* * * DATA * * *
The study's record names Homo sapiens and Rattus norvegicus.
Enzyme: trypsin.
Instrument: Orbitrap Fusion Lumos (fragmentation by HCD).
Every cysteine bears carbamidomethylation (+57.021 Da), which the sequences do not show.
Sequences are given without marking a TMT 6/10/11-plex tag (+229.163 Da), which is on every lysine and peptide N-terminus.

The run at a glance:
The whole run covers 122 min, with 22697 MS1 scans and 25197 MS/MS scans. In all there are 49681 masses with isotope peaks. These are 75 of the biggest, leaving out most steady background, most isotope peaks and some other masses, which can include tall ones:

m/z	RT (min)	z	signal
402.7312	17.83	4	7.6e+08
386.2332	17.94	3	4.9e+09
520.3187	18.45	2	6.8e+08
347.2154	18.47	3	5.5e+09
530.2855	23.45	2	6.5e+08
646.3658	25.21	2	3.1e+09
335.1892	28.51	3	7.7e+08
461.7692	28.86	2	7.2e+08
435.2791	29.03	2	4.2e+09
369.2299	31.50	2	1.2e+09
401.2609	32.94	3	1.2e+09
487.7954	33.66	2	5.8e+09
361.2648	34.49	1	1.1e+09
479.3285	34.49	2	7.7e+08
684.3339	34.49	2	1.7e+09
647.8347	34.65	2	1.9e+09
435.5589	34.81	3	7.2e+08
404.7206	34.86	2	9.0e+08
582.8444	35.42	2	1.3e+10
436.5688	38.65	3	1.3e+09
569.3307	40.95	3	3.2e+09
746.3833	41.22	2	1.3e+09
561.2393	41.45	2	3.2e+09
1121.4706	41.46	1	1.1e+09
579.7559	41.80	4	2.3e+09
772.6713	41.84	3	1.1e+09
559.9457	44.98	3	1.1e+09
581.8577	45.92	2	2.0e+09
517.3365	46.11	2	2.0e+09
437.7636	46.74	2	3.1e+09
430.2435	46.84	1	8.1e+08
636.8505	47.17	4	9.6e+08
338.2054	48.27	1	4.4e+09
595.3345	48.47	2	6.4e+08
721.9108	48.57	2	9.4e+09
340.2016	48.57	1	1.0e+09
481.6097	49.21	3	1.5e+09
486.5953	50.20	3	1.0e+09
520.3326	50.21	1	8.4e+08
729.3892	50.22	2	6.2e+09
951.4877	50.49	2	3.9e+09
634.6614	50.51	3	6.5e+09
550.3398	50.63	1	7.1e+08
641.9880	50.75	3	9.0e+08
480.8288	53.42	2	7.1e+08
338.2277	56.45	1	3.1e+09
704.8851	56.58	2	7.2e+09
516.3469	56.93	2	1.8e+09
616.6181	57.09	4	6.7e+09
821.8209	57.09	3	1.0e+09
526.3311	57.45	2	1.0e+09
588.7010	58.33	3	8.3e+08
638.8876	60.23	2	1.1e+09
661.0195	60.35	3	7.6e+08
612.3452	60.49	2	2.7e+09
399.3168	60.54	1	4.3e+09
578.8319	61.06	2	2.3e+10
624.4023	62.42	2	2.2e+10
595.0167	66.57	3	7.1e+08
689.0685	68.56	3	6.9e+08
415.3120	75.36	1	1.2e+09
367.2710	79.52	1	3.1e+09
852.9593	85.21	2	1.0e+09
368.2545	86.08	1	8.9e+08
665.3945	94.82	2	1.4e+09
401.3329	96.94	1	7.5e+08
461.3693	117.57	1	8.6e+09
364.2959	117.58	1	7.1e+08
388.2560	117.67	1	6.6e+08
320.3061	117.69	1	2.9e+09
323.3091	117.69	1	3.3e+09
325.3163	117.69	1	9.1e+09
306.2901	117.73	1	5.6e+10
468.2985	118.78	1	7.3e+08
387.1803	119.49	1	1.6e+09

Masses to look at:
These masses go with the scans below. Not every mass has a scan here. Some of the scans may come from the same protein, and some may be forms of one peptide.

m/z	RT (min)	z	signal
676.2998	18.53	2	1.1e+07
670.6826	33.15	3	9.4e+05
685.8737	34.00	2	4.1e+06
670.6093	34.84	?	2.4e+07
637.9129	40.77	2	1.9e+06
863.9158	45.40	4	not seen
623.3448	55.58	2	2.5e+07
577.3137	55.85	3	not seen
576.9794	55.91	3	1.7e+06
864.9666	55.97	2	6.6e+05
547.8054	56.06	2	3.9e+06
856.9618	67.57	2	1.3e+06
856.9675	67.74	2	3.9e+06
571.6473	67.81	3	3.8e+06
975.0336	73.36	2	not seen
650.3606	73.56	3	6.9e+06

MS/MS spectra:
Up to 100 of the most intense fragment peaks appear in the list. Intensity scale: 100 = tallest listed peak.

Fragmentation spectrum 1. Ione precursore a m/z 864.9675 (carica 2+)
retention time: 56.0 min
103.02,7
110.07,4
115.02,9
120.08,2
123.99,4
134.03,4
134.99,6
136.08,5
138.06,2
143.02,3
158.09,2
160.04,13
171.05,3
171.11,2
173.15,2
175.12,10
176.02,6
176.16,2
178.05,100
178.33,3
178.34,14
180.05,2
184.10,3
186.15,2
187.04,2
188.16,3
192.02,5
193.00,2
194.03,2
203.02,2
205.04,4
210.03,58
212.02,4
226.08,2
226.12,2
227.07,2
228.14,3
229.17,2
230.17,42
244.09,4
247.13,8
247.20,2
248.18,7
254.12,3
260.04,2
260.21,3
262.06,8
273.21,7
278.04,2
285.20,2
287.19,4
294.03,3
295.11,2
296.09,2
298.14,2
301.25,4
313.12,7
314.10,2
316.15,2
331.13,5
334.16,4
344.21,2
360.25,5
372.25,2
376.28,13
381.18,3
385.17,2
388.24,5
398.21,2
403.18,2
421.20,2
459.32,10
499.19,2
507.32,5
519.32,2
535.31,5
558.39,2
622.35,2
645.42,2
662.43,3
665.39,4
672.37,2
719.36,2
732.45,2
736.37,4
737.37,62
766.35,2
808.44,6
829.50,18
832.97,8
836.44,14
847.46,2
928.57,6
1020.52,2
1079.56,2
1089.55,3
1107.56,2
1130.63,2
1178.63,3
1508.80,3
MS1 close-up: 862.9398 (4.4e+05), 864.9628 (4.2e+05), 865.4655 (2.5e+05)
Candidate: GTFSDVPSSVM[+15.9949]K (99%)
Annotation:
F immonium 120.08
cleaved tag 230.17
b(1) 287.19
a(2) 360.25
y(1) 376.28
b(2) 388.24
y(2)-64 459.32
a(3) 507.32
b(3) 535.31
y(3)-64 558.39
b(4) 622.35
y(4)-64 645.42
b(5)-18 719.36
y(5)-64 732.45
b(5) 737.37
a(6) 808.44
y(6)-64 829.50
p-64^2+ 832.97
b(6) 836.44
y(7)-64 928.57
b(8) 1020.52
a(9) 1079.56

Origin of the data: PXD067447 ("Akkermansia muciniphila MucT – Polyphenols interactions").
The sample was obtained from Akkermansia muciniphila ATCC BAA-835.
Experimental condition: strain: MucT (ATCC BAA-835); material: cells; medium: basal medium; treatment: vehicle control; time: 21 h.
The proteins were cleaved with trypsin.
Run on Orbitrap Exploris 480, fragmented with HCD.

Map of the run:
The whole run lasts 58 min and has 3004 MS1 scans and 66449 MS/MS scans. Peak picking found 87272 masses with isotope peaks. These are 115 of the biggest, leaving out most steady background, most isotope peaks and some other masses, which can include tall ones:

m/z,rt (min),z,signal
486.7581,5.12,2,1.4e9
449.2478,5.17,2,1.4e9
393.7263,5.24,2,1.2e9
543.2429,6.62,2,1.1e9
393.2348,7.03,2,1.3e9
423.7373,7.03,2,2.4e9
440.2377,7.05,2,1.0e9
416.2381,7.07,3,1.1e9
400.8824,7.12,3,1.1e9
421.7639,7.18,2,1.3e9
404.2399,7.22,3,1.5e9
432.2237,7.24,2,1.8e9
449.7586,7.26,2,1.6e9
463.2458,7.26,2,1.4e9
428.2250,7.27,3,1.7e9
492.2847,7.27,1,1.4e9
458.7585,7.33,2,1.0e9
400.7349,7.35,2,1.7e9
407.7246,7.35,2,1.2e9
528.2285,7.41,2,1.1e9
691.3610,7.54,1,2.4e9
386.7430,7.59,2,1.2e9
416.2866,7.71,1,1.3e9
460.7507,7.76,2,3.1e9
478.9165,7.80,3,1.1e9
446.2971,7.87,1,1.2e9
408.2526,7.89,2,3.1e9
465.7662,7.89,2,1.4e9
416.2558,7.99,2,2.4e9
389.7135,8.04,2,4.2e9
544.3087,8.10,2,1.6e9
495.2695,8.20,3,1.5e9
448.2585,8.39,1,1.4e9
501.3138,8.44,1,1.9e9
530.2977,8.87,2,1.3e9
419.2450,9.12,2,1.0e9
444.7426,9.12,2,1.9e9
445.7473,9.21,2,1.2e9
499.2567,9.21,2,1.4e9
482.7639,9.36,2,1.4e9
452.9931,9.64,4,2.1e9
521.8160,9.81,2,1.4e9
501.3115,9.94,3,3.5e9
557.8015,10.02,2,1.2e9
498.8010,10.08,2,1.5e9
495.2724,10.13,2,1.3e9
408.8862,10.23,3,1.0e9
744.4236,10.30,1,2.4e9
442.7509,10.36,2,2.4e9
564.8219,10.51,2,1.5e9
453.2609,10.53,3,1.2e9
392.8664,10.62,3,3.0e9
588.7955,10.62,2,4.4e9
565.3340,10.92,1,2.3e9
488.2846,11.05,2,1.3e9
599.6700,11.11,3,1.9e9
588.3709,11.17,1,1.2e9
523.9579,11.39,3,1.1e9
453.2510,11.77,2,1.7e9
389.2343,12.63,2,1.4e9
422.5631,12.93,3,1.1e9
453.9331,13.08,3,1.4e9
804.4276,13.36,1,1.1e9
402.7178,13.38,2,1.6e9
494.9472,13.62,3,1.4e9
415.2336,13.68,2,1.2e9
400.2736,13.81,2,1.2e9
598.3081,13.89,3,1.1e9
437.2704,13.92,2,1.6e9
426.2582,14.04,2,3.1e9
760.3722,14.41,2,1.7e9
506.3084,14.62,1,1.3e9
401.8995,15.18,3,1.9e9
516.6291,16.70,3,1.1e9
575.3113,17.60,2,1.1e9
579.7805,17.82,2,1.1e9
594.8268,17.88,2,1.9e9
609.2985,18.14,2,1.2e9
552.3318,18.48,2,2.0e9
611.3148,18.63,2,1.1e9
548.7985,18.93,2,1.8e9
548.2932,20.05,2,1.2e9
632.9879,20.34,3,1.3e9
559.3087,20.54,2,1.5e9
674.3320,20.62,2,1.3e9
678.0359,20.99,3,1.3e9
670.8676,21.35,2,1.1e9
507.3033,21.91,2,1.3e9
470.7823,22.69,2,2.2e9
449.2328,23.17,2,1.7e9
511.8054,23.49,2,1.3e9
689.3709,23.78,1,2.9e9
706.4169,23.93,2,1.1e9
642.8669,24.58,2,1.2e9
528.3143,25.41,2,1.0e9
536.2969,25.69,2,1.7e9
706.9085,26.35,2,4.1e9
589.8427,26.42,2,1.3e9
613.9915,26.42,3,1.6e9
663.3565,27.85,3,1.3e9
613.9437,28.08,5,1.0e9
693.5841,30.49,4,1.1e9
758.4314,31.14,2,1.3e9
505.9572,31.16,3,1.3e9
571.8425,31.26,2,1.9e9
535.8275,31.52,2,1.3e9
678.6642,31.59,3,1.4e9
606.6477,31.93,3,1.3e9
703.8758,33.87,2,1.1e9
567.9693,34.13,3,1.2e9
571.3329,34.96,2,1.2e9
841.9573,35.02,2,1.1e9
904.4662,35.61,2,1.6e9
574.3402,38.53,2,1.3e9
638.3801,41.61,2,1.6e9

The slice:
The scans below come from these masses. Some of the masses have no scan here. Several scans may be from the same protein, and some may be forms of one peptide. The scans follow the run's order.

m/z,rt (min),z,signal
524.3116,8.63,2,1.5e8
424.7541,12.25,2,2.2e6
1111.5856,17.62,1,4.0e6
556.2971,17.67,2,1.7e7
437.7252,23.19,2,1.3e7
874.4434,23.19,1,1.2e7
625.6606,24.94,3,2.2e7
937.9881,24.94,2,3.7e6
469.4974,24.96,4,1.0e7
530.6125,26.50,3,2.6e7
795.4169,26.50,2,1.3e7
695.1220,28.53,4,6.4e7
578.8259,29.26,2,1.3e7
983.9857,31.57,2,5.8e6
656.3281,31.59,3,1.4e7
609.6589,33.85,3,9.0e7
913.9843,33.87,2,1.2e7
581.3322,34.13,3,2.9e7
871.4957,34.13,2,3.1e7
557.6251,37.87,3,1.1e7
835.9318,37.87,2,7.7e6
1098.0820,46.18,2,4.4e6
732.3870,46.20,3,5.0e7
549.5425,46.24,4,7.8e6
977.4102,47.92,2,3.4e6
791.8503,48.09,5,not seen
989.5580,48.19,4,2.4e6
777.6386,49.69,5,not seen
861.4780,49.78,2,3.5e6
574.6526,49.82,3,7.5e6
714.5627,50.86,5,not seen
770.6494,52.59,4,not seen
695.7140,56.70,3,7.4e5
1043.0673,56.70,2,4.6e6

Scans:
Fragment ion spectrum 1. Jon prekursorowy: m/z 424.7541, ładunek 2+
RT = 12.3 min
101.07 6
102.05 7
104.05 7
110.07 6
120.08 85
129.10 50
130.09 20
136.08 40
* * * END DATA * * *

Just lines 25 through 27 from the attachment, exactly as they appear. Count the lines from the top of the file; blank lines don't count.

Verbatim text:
435.5589	34.81	3	7.2e+08
404.7206	34.86	2	9.0e+08
582.8444	35.42	2	1.3e+10